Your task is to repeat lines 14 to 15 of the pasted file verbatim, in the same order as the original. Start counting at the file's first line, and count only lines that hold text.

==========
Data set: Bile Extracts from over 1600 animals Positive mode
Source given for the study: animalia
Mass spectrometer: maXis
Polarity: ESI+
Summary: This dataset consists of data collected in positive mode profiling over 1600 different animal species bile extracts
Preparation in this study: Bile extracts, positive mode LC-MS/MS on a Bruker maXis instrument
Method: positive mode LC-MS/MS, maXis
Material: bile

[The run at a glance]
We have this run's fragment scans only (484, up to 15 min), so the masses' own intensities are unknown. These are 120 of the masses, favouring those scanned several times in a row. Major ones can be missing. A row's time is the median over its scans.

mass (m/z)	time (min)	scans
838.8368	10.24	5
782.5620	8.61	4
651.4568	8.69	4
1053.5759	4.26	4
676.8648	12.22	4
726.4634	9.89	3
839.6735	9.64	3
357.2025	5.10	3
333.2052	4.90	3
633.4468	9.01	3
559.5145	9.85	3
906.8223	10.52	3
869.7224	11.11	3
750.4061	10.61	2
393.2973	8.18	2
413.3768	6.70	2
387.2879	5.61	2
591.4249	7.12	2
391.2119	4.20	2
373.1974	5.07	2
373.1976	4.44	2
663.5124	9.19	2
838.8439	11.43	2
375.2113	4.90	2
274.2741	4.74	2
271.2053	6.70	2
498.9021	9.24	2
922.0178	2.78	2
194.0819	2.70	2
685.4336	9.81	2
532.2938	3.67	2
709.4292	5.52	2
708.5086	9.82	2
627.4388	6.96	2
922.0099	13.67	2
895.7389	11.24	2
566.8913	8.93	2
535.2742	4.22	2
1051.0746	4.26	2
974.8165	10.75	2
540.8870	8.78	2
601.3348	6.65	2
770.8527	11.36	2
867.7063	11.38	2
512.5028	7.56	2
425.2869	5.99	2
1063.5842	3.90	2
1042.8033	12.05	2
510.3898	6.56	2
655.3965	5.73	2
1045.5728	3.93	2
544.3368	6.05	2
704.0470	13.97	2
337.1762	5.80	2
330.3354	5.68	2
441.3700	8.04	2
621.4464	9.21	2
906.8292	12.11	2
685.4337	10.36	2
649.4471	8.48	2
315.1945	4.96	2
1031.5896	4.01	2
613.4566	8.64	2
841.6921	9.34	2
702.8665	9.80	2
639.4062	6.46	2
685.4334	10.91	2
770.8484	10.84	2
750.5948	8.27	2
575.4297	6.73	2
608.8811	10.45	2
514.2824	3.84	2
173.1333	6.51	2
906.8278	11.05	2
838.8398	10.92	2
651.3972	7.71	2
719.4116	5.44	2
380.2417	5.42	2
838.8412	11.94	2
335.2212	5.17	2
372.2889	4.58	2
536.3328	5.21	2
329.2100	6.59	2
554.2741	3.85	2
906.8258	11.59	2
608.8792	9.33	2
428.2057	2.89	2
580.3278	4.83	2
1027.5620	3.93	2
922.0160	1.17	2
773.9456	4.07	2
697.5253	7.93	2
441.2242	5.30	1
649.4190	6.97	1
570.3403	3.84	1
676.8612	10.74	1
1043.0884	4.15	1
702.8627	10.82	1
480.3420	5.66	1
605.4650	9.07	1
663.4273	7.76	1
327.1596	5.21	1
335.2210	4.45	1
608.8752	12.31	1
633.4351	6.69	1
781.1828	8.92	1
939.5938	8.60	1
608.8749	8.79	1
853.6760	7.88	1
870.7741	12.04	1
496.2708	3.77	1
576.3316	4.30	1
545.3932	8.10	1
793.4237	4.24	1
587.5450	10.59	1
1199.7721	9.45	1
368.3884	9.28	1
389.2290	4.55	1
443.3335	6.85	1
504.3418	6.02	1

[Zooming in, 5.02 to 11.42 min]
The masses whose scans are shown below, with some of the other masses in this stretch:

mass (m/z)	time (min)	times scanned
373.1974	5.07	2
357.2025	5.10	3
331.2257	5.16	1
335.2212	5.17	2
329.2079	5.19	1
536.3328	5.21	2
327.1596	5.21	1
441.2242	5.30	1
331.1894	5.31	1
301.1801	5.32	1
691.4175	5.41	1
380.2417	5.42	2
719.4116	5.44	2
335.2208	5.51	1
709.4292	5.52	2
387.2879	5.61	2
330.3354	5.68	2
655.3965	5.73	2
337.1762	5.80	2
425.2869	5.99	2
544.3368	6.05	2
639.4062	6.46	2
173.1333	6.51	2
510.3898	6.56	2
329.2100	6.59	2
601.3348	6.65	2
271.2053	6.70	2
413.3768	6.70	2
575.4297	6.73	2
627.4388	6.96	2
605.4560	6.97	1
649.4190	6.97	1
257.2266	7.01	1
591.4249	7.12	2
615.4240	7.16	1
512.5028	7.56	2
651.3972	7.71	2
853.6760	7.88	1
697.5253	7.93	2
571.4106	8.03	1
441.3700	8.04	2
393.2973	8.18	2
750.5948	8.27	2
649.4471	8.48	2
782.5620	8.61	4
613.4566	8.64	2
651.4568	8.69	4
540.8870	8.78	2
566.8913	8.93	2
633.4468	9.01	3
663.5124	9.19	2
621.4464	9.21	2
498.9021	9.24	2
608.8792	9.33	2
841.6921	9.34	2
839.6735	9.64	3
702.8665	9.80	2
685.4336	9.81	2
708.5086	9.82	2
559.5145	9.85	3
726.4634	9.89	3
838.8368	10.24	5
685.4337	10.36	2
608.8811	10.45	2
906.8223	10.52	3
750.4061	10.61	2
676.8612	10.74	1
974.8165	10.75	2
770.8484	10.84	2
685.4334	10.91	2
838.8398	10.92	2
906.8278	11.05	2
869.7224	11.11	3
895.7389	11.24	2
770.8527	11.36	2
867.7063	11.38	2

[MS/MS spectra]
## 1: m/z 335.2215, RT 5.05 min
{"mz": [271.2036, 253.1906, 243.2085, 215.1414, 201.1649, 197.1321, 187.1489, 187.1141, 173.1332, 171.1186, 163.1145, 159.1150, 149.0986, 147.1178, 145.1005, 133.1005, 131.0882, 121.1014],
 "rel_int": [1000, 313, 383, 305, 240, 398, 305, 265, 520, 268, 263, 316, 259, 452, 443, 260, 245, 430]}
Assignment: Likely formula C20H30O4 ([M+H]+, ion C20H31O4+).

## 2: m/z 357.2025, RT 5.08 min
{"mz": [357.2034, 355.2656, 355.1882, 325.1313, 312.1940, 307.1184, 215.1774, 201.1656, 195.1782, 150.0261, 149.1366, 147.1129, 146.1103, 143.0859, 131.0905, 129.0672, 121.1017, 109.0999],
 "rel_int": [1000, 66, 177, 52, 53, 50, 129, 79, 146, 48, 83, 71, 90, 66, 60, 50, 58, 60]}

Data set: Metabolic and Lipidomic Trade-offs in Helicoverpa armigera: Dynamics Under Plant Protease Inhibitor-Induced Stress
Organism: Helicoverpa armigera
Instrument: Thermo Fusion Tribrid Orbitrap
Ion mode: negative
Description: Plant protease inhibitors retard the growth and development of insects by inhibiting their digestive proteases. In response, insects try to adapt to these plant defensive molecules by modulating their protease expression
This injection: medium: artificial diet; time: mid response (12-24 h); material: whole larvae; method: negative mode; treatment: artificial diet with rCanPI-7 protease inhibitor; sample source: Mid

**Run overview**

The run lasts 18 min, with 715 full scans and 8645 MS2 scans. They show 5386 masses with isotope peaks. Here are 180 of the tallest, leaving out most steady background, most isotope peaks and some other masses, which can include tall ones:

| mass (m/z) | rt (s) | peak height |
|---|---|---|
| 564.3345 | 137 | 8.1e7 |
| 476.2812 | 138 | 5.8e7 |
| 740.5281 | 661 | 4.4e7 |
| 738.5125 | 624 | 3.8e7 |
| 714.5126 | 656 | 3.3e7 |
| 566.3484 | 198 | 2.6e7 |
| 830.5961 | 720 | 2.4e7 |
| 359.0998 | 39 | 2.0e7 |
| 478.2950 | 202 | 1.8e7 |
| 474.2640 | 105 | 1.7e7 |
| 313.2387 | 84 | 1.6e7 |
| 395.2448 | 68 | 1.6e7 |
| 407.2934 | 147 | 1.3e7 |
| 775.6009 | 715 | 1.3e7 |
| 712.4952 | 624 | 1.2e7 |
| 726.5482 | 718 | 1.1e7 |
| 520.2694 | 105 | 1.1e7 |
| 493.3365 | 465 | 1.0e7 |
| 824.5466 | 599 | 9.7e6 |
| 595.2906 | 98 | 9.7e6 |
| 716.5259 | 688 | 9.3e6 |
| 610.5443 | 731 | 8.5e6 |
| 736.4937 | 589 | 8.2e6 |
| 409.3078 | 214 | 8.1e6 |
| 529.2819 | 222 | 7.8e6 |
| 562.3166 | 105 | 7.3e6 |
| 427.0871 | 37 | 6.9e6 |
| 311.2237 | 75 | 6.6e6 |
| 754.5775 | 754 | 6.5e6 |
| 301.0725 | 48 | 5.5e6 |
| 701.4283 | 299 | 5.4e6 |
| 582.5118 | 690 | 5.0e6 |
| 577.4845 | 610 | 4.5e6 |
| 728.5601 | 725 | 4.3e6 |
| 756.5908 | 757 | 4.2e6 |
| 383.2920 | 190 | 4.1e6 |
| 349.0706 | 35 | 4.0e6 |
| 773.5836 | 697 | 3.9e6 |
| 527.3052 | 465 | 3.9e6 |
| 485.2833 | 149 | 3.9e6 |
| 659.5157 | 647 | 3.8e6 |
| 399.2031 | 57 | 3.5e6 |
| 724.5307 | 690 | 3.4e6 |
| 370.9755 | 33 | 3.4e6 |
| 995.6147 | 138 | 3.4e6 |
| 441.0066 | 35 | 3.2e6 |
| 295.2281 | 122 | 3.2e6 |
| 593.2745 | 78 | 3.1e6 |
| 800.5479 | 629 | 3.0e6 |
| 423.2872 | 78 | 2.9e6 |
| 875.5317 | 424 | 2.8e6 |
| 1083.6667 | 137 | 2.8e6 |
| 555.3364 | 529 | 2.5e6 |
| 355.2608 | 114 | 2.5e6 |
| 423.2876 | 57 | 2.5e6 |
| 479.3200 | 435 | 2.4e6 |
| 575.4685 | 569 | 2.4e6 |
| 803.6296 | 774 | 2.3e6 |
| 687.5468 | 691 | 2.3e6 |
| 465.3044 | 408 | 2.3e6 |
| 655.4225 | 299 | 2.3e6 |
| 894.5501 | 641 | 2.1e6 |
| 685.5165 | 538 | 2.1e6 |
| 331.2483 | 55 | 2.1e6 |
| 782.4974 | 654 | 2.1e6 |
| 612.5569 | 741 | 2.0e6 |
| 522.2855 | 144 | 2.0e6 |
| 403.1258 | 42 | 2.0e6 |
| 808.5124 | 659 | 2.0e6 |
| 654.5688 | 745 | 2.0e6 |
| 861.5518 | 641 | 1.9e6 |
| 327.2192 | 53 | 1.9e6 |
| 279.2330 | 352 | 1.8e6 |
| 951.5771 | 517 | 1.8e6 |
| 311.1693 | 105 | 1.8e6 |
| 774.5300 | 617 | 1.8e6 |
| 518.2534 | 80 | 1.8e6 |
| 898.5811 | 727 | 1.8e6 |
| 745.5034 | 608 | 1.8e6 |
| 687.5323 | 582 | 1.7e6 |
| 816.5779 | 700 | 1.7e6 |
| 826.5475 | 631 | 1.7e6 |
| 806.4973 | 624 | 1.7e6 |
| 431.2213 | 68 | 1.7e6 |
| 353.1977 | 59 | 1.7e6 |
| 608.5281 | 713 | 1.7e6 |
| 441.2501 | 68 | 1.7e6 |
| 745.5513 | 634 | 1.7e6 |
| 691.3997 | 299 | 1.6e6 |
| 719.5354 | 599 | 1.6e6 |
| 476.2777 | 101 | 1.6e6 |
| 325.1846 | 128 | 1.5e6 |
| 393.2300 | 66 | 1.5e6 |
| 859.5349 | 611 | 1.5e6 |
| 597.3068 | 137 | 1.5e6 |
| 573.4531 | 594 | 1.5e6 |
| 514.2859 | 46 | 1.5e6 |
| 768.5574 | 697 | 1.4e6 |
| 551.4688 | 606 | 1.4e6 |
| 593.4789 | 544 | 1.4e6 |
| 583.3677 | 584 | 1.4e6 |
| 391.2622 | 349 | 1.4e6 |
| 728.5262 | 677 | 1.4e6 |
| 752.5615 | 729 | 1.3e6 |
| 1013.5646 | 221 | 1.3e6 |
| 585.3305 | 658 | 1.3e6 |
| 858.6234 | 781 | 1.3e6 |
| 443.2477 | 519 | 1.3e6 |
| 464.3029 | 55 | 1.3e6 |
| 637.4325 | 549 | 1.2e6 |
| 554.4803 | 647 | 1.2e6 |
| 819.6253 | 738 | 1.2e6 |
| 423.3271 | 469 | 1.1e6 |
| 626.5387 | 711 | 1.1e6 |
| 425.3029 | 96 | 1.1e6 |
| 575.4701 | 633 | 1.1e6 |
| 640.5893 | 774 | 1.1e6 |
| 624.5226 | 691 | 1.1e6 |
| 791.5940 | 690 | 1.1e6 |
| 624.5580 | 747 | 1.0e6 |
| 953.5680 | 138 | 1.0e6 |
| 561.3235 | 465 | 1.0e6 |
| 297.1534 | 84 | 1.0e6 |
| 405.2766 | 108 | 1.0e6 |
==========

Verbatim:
651.4568	8.69	4
1053.5759	4.26	4